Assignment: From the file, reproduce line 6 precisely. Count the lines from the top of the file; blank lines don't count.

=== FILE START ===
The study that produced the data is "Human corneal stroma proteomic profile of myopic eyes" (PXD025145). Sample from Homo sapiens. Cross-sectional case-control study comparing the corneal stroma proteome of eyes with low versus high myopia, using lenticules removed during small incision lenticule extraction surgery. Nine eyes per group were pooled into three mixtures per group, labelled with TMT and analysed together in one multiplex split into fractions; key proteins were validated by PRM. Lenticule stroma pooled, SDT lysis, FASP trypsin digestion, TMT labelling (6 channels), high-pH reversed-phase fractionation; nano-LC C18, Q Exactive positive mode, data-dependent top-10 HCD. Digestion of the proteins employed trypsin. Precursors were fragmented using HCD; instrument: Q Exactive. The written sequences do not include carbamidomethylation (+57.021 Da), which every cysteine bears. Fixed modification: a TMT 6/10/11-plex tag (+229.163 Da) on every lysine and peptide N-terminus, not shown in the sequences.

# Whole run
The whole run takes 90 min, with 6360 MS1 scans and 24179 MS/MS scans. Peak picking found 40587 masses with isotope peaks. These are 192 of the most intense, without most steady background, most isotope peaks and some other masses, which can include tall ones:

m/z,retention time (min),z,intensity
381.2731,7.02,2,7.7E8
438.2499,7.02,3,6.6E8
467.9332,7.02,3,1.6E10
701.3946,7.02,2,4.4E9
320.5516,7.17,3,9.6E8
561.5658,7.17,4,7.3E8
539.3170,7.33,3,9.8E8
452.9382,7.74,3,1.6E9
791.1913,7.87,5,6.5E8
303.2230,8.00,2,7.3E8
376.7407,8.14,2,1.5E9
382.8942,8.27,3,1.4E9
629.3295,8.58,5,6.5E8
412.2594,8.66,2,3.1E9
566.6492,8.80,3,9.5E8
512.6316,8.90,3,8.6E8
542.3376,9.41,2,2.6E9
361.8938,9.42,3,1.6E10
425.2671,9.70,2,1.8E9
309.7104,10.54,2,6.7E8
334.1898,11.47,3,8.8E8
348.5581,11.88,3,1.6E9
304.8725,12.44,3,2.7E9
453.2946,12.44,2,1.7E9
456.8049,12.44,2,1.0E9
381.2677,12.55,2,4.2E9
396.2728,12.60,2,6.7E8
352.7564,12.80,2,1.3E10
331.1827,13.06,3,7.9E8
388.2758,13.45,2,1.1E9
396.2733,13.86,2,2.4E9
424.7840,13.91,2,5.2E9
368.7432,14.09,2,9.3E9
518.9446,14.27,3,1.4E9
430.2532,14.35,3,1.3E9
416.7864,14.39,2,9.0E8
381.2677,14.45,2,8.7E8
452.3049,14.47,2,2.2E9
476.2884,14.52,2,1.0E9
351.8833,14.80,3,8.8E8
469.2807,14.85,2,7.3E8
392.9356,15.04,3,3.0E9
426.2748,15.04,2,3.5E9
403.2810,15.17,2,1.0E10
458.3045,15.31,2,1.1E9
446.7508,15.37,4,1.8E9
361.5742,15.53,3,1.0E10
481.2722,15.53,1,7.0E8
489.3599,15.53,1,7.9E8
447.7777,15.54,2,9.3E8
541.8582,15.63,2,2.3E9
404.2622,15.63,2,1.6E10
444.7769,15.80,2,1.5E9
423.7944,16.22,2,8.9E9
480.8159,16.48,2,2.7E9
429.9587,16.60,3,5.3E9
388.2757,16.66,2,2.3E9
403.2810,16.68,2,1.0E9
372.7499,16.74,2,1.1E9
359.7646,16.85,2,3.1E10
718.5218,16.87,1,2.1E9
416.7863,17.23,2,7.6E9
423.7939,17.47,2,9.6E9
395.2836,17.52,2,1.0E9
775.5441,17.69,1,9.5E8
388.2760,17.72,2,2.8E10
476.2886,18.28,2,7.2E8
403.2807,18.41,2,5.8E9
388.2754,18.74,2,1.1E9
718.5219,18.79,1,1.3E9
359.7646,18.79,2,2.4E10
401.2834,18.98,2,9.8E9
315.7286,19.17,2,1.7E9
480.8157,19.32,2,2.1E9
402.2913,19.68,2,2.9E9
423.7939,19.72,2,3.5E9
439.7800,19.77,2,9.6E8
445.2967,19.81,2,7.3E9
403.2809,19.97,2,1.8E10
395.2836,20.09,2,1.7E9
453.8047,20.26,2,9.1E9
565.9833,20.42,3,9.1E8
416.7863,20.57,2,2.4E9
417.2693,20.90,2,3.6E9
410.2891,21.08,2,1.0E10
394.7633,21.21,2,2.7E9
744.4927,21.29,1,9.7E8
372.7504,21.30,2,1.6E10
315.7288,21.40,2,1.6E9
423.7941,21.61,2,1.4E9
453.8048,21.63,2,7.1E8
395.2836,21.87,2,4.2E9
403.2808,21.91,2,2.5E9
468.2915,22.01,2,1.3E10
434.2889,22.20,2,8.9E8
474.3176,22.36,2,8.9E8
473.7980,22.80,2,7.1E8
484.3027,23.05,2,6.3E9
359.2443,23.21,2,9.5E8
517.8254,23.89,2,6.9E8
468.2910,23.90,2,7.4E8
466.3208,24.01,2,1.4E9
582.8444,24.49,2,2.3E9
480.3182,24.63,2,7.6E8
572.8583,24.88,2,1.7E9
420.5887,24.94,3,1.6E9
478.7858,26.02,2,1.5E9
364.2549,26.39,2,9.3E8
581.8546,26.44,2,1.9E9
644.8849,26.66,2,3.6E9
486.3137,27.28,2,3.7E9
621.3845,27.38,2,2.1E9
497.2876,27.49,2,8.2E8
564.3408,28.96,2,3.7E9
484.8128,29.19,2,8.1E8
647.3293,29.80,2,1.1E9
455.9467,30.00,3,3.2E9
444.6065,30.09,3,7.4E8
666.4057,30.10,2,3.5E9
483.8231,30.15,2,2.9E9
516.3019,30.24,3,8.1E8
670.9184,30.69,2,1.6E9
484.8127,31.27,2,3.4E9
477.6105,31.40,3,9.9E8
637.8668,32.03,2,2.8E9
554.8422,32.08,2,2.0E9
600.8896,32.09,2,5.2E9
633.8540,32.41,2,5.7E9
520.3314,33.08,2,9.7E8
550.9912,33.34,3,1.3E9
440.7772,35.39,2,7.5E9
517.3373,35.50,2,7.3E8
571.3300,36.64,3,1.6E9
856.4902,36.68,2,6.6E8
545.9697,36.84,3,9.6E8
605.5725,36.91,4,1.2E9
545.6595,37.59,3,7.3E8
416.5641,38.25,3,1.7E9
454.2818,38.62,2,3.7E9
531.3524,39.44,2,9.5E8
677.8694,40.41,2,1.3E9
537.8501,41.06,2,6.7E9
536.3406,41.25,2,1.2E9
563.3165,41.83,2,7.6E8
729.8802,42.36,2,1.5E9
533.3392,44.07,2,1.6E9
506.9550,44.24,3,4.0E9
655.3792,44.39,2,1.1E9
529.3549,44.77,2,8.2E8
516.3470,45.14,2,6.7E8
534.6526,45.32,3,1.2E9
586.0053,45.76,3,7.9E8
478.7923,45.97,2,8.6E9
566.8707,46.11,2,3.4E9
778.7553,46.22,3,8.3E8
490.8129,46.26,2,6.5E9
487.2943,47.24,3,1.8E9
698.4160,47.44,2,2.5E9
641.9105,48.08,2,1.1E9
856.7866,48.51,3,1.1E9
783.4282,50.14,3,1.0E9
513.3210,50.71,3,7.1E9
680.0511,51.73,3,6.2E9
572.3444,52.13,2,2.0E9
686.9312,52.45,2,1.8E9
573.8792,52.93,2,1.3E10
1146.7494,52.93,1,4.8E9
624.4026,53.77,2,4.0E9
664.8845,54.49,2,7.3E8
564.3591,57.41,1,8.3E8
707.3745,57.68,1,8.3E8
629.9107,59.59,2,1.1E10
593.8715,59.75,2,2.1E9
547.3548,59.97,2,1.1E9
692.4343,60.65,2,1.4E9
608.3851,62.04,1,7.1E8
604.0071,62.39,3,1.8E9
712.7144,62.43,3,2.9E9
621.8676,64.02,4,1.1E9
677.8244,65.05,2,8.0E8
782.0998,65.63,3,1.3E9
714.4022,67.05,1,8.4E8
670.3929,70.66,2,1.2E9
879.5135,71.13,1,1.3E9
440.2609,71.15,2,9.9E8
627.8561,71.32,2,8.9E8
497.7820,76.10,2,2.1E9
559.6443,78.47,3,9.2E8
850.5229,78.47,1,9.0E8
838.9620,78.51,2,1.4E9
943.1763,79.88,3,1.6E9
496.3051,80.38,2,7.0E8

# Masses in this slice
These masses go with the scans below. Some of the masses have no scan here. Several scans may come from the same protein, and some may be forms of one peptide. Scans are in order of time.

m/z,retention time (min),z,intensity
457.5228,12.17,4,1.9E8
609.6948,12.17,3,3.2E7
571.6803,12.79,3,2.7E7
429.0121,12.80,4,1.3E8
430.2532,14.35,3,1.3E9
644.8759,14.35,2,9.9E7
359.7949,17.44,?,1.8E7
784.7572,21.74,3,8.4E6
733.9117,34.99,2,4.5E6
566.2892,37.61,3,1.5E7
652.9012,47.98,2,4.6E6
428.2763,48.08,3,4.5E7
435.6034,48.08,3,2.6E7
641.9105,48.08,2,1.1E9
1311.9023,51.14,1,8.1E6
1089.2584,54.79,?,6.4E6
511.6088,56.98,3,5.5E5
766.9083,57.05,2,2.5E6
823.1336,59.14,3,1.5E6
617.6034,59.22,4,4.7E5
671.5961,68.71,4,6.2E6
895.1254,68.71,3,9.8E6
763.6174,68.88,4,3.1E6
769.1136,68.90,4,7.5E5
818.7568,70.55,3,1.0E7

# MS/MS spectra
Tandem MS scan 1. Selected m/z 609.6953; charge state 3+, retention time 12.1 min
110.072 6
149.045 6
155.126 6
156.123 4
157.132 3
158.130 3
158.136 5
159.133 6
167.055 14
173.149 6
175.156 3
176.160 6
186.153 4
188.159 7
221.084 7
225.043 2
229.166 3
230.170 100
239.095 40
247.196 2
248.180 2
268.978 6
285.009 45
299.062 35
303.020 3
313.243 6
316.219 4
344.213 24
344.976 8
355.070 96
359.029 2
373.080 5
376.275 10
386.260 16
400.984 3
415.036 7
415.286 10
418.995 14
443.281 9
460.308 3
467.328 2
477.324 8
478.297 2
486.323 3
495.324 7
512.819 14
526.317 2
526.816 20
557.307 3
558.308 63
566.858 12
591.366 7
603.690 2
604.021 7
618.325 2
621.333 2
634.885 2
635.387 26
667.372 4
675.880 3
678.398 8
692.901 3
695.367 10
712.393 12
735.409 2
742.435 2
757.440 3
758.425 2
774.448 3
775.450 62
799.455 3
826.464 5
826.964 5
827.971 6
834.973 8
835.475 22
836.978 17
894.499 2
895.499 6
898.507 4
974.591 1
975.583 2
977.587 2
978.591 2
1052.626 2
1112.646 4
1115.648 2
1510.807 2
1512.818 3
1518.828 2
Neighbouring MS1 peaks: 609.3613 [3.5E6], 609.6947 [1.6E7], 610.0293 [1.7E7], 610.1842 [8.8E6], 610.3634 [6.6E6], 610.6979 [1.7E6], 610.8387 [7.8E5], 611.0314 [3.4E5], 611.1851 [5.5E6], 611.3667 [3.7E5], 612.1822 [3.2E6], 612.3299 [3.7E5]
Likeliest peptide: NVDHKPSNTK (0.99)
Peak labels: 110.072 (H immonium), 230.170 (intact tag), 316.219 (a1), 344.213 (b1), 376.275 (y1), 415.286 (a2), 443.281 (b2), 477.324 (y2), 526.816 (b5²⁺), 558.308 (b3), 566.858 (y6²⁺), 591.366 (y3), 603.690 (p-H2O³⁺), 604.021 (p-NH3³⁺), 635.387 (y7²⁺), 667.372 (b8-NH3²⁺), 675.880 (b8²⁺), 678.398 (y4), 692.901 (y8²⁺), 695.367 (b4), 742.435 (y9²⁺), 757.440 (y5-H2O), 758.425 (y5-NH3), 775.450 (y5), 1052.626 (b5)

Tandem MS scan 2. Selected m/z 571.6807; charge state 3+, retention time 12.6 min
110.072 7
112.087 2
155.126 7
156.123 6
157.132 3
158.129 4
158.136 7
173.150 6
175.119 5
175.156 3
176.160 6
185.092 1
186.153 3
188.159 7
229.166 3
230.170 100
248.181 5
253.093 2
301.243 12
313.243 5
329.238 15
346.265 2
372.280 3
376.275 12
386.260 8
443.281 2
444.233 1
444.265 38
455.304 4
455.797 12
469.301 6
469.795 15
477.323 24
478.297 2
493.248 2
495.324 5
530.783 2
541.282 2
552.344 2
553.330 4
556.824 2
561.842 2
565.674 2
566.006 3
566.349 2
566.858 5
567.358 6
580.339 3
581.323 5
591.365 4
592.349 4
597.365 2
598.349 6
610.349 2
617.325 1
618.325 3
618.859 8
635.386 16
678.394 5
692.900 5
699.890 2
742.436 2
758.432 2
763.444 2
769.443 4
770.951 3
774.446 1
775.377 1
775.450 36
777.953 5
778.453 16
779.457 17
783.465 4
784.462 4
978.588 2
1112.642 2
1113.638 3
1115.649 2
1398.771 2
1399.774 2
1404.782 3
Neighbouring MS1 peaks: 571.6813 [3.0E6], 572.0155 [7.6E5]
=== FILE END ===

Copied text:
438.2499,7.02,3,6.6E8